China has more soldiers, better infrastructure, stronger economy, more military hardware, more nuclear weapons and missiles, more submarines, better cyber warfare capabilities, and a more aggressive outlook to matters military. The consistent Chinese position is that they are the preeminent power in in Asia, and they push this narrative widely.
In reality, is Chinese Military stronger than India?
The reality, however, is fuzzy.
Indian armed forces are professional and motivated:
Naib Subedar Bana Singh, Major Shaitan Singh, 2nd Lt. Arun Khetarpal, CQMH Abdul Hamid, Rifleman Jaswant Singh Rawat, or Grenadier Yogendra Singh Yadav are not exceptions in the Indian armed forces, rather, every soldier aspires to emulate them.
Innovations such as tank battle on Zoji La, improvisations by Indian Air Force such as using the M-62 bombs to put the Tezgaon runway out of action thereby grounding Pakistan Air Force in December 1971, rapid response to emerging opportunities like the Indian Air Force did on 14th December 1971 in bombing of Governor’s House (Dacca), are possible only when the element of trust is high. Denied action in 1965, Indian Navy was smarting, and they showed in 1971 how motivated and professional they were.
Indian armed forces have, consistently for the last 70 years, fought either wars, or sustained operations against terrorists. The heroism on Siachen glacier can hardly be fully appreciated by anyone who have not stood on guard there.
Doubts linger over professionalism of Chinese PLA:
The last war Chinese PLA fought was against Vietnam in 1979, which they had initiated, to ‘teach Vietnam a lesson’, and ended after receiving a bloody nose.
Prior to that, in 1967, China received a bloody nose in Sikkim, from the Indian army.
Prior to that, China had the upper hand against a poorly equipped and poorly prepared Indian army in 1962 only in the-then NEFA (now Arunachal Pradesh), while Indian army staunchly resisted in the Ladakh sector. The exceptional combination of ineptitude India had displayed at that time through Pandit Jawaharlal Nehru, V K Krishna Menon, B M Kaul and General Thapar can only be rare occurrences, and is no longer possible in a tumultuous democracy of present-day India. Indian people keep a close eye on the government, using many channels including social media.
Generally speaking, Chinese PLA is mostly persecuting Chinese citizens over the last 50 years, and that can’t be good for their morale or battle readiness.
There are severe doubts about how battle-worthy Chinese PLA really is.
Corruption in Chinese PLA is severe enough to reduce motivation.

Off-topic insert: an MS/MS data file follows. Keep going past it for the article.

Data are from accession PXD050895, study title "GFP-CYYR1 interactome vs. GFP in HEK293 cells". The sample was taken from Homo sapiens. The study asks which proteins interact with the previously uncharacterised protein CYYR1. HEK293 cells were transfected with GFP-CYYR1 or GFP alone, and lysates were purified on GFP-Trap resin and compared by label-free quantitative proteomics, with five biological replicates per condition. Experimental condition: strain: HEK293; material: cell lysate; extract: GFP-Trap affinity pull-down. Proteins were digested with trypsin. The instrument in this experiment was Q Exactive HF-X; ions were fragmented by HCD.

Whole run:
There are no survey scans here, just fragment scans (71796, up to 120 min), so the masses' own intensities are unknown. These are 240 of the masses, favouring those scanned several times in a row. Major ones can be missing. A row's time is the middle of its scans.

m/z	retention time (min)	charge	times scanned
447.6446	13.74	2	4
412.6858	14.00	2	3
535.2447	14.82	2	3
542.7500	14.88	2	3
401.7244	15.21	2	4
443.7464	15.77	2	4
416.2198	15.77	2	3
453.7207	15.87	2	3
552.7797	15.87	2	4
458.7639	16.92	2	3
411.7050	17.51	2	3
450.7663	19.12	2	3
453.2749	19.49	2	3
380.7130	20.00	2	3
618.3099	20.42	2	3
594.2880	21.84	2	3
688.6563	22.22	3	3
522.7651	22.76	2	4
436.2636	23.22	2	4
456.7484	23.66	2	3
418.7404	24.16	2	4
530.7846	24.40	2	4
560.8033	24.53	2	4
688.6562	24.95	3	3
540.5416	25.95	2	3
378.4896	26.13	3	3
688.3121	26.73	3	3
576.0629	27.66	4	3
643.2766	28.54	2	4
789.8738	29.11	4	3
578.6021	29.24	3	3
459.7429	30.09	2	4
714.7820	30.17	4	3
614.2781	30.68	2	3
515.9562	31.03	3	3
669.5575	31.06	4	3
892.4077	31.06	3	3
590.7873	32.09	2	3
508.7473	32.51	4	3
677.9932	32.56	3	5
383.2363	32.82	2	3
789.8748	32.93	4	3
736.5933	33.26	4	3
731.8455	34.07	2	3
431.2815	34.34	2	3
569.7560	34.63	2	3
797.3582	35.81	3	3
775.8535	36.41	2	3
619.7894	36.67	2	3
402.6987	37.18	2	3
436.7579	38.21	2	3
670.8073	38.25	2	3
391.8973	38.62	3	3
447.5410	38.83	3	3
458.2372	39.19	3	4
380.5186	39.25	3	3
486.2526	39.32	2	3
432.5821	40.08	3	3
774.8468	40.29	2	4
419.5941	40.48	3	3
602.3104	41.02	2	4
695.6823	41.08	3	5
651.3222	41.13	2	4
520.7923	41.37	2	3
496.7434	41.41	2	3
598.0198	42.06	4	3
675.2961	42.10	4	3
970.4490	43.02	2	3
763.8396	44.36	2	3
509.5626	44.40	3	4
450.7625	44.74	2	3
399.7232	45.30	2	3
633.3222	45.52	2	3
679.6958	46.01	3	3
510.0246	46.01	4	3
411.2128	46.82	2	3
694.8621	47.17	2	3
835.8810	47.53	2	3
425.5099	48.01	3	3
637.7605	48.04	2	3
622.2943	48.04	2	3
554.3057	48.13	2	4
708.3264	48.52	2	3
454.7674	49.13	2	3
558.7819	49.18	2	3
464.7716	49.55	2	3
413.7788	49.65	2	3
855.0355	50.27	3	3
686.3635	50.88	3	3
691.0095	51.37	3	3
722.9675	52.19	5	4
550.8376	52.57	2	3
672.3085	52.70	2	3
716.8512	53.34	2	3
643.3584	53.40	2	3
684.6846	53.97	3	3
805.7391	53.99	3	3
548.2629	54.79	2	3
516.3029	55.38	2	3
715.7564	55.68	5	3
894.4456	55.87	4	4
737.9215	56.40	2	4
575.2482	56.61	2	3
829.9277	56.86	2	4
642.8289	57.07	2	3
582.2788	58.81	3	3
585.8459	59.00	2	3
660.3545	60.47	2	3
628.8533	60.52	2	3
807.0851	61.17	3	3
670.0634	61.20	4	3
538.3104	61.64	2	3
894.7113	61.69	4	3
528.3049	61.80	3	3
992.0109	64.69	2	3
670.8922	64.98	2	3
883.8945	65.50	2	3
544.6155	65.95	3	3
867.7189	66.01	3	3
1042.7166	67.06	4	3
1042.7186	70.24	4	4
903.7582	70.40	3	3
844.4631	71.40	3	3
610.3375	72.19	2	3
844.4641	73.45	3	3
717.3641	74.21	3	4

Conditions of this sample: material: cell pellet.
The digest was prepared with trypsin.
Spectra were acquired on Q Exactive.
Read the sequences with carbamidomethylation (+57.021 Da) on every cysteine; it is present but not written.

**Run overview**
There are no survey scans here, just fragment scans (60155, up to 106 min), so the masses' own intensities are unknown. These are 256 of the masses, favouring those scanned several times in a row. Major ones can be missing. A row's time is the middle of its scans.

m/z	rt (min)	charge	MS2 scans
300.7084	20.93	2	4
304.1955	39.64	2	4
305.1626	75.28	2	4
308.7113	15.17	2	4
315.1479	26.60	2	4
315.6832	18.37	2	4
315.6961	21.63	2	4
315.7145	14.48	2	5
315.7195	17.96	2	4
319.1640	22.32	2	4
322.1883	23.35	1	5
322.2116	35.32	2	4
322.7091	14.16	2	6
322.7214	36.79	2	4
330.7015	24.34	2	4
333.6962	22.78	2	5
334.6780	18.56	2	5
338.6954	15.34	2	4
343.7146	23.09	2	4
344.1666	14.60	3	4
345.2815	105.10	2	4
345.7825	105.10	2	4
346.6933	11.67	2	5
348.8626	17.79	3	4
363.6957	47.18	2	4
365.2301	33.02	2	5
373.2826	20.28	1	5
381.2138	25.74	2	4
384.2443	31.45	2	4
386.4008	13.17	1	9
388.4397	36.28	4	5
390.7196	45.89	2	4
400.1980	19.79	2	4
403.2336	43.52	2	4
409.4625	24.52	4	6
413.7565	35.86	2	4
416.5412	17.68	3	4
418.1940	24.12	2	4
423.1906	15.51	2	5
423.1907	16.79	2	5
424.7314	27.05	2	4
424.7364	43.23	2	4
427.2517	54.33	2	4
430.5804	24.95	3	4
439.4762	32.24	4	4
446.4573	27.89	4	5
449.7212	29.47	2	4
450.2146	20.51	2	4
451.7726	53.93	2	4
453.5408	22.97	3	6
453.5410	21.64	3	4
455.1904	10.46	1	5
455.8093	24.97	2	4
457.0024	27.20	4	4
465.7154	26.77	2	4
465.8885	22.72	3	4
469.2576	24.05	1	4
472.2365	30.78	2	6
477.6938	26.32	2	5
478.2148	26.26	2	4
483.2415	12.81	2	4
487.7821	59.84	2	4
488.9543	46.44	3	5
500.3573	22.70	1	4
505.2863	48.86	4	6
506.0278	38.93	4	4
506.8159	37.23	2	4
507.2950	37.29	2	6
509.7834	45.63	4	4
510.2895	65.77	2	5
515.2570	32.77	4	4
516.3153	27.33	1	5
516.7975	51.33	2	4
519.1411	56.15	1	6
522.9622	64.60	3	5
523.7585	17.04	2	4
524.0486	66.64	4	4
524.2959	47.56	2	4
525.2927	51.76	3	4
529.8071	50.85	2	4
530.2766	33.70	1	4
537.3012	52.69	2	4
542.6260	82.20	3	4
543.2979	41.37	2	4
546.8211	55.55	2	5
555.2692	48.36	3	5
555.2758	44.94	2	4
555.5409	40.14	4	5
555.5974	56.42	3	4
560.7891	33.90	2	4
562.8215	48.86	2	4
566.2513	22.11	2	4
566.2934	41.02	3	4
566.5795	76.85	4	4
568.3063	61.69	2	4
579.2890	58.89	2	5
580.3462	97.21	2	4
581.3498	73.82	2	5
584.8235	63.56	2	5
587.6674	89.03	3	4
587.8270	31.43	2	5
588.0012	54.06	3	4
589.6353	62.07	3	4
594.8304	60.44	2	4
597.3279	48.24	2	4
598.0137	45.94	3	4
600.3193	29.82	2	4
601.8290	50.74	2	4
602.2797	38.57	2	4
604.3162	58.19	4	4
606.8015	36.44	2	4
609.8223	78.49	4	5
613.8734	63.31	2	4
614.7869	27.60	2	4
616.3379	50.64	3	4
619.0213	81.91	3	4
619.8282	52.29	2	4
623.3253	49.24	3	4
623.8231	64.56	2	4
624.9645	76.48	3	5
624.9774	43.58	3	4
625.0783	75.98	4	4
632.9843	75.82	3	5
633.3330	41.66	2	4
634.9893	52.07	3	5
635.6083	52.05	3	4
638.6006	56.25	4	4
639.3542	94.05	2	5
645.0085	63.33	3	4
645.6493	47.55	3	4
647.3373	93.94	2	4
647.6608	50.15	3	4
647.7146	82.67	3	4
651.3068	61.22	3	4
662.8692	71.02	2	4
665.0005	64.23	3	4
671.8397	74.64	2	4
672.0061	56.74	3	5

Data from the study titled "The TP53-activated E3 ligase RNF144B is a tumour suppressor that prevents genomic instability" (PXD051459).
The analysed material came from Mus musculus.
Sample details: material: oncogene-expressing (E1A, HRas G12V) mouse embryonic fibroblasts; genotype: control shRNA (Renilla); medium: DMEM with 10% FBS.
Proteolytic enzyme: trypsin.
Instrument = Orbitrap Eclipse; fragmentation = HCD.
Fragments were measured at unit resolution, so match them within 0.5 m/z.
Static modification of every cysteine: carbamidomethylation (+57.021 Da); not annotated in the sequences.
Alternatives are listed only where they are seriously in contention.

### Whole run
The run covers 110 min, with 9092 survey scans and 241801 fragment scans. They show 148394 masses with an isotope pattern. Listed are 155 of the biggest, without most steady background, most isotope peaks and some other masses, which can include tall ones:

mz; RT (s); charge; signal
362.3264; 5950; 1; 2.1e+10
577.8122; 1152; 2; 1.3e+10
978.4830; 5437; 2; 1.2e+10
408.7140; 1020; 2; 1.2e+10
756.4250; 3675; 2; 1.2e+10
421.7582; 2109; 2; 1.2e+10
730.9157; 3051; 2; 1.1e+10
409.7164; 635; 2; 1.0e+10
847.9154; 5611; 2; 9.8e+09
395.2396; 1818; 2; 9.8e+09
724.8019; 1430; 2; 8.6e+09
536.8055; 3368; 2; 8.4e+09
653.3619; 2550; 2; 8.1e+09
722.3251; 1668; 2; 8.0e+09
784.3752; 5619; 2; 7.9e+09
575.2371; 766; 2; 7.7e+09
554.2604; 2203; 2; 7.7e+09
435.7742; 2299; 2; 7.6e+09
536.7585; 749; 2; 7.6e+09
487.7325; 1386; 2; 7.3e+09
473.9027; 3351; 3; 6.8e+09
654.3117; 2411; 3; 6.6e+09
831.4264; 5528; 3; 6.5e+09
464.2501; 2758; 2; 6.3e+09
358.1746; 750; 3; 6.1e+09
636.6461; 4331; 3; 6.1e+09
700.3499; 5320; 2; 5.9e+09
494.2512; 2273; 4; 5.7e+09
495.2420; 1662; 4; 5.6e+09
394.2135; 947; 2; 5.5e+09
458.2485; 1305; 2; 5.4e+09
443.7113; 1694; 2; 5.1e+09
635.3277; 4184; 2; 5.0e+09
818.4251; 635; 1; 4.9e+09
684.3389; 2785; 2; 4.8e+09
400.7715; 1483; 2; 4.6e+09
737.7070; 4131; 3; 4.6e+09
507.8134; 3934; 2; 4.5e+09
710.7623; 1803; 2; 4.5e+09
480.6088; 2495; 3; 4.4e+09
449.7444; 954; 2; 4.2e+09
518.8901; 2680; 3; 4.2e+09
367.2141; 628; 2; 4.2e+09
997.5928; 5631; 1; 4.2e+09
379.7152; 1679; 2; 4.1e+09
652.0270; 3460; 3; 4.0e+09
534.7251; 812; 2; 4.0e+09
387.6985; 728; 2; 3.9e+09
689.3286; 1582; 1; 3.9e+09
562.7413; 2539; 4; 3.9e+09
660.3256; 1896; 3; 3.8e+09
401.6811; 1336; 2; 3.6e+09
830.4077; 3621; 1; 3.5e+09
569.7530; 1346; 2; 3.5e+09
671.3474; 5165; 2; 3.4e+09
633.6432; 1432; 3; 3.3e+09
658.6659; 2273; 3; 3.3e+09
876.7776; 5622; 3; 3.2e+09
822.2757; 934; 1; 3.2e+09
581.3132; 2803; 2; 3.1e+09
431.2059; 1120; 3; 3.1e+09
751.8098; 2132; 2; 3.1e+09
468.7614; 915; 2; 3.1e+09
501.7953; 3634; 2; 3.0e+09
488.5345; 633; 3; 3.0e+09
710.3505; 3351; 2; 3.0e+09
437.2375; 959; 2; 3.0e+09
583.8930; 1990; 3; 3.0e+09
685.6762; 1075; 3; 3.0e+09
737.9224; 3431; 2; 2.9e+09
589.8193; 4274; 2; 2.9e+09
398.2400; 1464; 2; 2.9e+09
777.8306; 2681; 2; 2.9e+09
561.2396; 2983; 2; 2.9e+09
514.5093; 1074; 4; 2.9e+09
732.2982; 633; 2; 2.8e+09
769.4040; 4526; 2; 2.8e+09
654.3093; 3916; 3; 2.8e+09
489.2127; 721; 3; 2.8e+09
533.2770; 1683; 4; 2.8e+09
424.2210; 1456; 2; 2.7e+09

Fleeing from duty during UN peacekeeping mission, abandoning own arms, when faced by murderous rioters in South Sudan, certainly does not indicate a highly motivated PLA.
Military superiority in 1971 was a defining factor in India’s ability to dismember Pakistan in 1971.
In spite of sustained effort, and propaganda to the contrary that have only managed to fool themselves, Pakistan has not been able to wrest Kashmir from India.
India can bridge the military capabilities gap with China, if any, and can actually surpass them:
- India needs to optimally use her armed forces, and not repeat follies such as refraining from using own Air Force during 1962, or denying combat opportunities to Indian Navy in 1965.
- Augmentation of Indian military capabilities, including domains such as cyber warfare and space, and sustained growth in Indian economy, is certainly possible. Many experts have commented on this already, I need not add to it.
- India needs to significantly augment her hybrid warfare capabilities, including special forces, covert operations, and exploiting fault lines in China (Inner Mongolia and Xinjiang being just two of them) .
Third Critical Success Factor – hostile population sapping morale of status quo power:
Tibetan people certainly have enough reasons to maintain sustained hostility against China, as Chushi Gangdruk had shown. 150 Tibetans have self-immolated in Tibet and China since February 2009. Establishment 22 certainly proves their fighting mettle. The sorely tried Tibetan people just need to remember their own Gendun Chomphel, who had so prophetically exhorted the Tibetan people to reclaim their martial past.
Hostile population of erstwhile East Pakistan had formed “Mukti Bahini” (liberation force) with guidance and support from India, and played a major part in the 1971 Bangladesh liberation war.
In spite of hostile population in the four districts of South Kashmir consistently harassing India, under the spell of Islamic Jihad, Pakistan has not been able to dismember India. This is because the population in Ladakh and Jammu resist this Jihad tooth and nail. This is also because overwhelming sentiment in larger India is focused on emphatically standing shoulder-to-shoulder with the Indian security forces, so much so that Kashmir can only be separated from India over the dead bodies of 1.25 billion Indian people.
I end with Swamy Vivekananda’s call to action, because China will not pack themselves off Tibet, we need to make that happen:
On and on, work, work, work